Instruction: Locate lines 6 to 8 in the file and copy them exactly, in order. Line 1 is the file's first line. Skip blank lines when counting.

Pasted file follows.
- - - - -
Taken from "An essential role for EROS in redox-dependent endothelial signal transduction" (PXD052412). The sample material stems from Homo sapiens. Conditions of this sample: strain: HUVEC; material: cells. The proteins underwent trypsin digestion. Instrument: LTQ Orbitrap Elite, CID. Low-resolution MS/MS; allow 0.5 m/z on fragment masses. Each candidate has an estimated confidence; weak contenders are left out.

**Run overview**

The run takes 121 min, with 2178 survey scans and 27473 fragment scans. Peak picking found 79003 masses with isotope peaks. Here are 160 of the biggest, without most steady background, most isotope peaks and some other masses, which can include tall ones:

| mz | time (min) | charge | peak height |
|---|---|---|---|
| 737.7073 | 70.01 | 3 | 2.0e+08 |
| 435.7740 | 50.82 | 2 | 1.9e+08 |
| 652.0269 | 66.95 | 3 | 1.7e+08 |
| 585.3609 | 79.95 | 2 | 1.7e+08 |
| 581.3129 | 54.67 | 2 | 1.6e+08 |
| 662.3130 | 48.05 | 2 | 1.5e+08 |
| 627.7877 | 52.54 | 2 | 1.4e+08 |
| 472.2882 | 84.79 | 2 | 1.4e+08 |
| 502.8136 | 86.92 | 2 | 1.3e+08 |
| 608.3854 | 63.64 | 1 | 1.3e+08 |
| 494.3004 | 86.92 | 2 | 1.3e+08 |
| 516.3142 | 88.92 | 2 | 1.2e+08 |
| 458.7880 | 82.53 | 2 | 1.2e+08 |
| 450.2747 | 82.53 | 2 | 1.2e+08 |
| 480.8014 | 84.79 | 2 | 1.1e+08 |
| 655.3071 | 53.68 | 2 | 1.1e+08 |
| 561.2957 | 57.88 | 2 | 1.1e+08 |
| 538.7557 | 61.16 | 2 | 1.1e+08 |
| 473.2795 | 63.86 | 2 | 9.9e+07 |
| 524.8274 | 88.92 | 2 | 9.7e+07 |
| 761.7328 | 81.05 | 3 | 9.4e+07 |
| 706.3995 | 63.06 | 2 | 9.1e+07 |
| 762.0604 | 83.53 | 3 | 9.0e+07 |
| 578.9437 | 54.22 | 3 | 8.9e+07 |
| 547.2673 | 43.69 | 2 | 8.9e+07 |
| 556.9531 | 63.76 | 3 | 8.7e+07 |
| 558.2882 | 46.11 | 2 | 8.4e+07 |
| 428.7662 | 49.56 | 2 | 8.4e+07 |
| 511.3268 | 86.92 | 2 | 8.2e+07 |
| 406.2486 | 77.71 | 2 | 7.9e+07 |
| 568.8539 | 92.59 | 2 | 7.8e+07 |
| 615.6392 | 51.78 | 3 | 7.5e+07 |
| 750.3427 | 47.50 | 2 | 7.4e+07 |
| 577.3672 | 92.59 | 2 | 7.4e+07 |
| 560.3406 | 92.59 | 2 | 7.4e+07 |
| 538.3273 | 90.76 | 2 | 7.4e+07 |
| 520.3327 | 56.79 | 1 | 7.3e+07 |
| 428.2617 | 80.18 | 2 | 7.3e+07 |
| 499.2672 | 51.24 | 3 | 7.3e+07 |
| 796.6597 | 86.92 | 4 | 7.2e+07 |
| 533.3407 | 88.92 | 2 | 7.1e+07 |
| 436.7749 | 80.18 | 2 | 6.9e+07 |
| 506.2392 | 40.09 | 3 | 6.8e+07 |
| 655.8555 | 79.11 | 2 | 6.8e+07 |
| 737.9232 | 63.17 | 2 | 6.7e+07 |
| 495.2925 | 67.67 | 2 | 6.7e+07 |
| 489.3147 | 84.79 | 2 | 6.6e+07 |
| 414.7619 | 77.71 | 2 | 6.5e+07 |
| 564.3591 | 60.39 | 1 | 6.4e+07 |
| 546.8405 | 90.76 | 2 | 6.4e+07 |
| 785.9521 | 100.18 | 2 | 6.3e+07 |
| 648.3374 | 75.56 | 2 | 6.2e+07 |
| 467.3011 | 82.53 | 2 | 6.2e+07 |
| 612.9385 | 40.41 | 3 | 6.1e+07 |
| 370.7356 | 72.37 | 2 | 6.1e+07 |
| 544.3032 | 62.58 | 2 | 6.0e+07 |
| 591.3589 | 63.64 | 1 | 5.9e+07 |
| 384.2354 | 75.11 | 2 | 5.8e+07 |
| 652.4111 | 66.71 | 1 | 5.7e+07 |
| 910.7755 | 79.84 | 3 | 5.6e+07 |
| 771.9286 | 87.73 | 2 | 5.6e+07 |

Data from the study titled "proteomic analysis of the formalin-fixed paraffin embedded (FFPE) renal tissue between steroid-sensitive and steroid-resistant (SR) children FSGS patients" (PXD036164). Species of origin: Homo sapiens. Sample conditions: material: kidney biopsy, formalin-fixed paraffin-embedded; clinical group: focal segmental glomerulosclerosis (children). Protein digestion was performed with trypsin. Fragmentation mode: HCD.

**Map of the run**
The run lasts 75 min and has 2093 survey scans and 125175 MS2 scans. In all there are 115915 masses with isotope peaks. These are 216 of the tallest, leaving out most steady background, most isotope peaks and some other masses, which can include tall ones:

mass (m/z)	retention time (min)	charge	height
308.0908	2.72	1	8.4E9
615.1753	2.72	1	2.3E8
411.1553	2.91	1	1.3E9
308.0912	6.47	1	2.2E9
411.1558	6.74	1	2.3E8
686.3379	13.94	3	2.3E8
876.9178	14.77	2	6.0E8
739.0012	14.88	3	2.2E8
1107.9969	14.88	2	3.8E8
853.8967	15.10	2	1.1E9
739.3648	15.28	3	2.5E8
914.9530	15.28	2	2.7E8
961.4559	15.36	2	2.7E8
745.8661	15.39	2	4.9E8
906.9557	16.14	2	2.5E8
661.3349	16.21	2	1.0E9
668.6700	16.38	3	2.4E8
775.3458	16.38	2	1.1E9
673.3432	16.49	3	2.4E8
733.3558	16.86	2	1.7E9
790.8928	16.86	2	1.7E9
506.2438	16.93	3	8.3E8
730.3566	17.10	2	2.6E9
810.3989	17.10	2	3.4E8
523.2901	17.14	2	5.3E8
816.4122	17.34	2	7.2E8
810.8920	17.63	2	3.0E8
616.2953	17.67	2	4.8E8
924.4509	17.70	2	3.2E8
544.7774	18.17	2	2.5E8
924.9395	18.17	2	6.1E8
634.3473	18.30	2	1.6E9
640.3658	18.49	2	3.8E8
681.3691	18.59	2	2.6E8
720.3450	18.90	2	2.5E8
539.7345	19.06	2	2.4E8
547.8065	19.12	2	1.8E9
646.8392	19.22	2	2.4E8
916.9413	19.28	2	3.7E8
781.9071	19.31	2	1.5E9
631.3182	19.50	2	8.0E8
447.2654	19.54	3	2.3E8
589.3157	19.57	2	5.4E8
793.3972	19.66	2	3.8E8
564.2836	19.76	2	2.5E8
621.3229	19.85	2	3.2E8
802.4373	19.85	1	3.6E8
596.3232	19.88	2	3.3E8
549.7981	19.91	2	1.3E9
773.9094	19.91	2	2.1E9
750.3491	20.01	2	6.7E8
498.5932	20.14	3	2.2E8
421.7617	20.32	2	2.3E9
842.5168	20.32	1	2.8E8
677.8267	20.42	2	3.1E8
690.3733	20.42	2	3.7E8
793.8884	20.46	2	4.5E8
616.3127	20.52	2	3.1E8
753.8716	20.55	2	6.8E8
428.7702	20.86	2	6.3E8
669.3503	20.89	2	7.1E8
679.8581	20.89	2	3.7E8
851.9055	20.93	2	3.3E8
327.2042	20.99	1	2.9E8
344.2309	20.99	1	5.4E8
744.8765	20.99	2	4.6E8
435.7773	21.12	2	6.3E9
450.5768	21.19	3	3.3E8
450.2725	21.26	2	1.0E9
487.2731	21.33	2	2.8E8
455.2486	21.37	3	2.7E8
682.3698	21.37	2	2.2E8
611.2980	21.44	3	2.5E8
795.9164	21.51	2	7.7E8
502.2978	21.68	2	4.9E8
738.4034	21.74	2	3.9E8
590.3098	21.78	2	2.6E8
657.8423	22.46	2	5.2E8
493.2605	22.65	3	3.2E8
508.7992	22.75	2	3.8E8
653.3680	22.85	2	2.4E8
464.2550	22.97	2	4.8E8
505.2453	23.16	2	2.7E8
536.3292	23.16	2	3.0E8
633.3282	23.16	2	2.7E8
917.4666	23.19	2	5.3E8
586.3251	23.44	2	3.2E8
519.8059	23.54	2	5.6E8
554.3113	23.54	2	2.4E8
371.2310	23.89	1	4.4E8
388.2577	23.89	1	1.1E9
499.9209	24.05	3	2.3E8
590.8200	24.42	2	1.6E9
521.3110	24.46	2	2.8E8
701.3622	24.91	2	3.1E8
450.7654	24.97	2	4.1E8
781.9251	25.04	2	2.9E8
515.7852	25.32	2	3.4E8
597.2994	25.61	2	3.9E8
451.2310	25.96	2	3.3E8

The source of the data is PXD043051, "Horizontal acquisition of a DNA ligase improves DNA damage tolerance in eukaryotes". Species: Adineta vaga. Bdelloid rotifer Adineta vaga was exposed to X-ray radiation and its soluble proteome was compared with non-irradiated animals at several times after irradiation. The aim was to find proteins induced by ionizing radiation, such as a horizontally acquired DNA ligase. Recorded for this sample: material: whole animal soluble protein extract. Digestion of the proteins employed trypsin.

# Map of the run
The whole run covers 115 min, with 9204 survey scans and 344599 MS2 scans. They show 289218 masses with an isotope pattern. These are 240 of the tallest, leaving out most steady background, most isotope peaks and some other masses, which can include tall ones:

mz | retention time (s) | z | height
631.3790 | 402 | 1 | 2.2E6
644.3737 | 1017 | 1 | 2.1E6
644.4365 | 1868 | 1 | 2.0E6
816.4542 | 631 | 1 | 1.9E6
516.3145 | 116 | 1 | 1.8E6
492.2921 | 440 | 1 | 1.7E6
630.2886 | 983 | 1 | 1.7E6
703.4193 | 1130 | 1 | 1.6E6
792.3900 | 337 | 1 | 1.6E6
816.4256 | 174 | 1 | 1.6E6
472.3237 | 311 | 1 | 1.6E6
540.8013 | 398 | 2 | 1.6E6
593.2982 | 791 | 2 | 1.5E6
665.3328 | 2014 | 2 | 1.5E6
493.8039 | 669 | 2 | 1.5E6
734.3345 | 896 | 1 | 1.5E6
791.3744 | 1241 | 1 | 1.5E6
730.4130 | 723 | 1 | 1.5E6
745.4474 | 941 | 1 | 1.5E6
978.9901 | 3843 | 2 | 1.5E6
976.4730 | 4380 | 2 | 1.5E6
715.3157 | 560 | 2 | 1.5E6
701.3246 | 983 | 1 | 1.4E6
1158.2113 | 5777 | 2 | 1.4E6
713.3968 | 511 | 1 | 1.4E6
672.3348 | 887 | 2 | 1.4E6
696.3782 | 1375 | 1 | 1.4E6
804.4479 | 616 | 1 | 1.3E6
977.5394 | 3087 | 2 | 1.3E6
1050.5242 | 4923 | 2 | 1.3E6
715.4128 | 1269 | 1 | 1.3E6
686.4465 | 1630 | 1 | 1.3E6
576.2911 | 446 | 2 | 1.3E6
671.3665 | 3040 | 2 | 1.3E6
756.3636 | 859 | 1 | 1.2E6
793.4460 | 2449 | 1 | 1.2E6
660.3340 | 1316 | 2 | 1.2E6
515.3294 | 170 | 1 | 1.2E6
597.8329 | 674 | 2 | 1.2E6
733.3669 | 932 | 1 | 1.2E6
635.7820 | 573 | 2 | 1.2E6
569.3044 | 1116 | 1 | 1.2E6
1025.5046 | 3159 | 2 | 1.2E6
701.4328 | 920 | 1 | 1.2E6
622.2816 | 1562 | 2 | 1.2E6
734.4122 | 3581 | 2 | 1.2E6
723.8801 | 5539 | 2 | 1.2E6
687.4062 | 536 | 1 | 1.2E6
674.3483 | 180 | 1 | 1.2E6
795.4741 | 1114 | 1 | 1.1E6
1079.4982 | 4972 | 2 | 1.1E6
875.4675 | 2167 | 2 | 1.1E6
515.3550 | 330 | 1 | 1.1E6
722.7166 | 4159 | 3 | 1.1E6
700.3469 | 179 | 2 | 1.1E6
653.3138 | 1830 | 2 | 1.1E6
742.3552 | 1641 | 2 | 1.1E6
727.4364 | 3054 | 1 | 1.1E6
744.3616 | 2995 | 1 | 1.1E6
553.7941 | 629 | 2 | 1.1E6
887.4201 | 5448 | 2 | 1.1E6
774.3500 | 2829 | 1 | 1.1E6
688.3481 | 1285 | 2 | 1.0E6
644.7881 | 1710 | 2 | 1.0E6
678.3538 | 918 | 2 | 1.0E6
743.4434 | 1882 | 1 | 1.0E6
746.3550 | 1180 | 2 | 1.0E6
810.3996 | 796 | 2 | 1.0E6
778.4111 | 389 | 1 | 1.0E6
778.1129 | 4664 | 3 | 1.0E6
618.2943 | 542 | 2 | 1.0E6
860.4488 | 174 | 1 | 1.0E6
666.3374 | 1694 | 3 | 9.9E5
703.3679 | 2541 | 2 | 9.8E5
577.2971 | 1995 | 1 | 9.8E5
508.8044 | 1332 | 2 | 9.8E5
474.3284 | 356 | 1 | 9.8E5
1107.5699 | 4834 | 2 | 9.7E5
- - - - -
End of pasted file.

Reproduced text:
| 737.7073 | 70.01 | 3 | 2.0e+08 |
| 435.7740 | 50.82 | 2 | 1.9e+08 |
| 652.0269 | 66.95 | 3 | 1.7e+08 |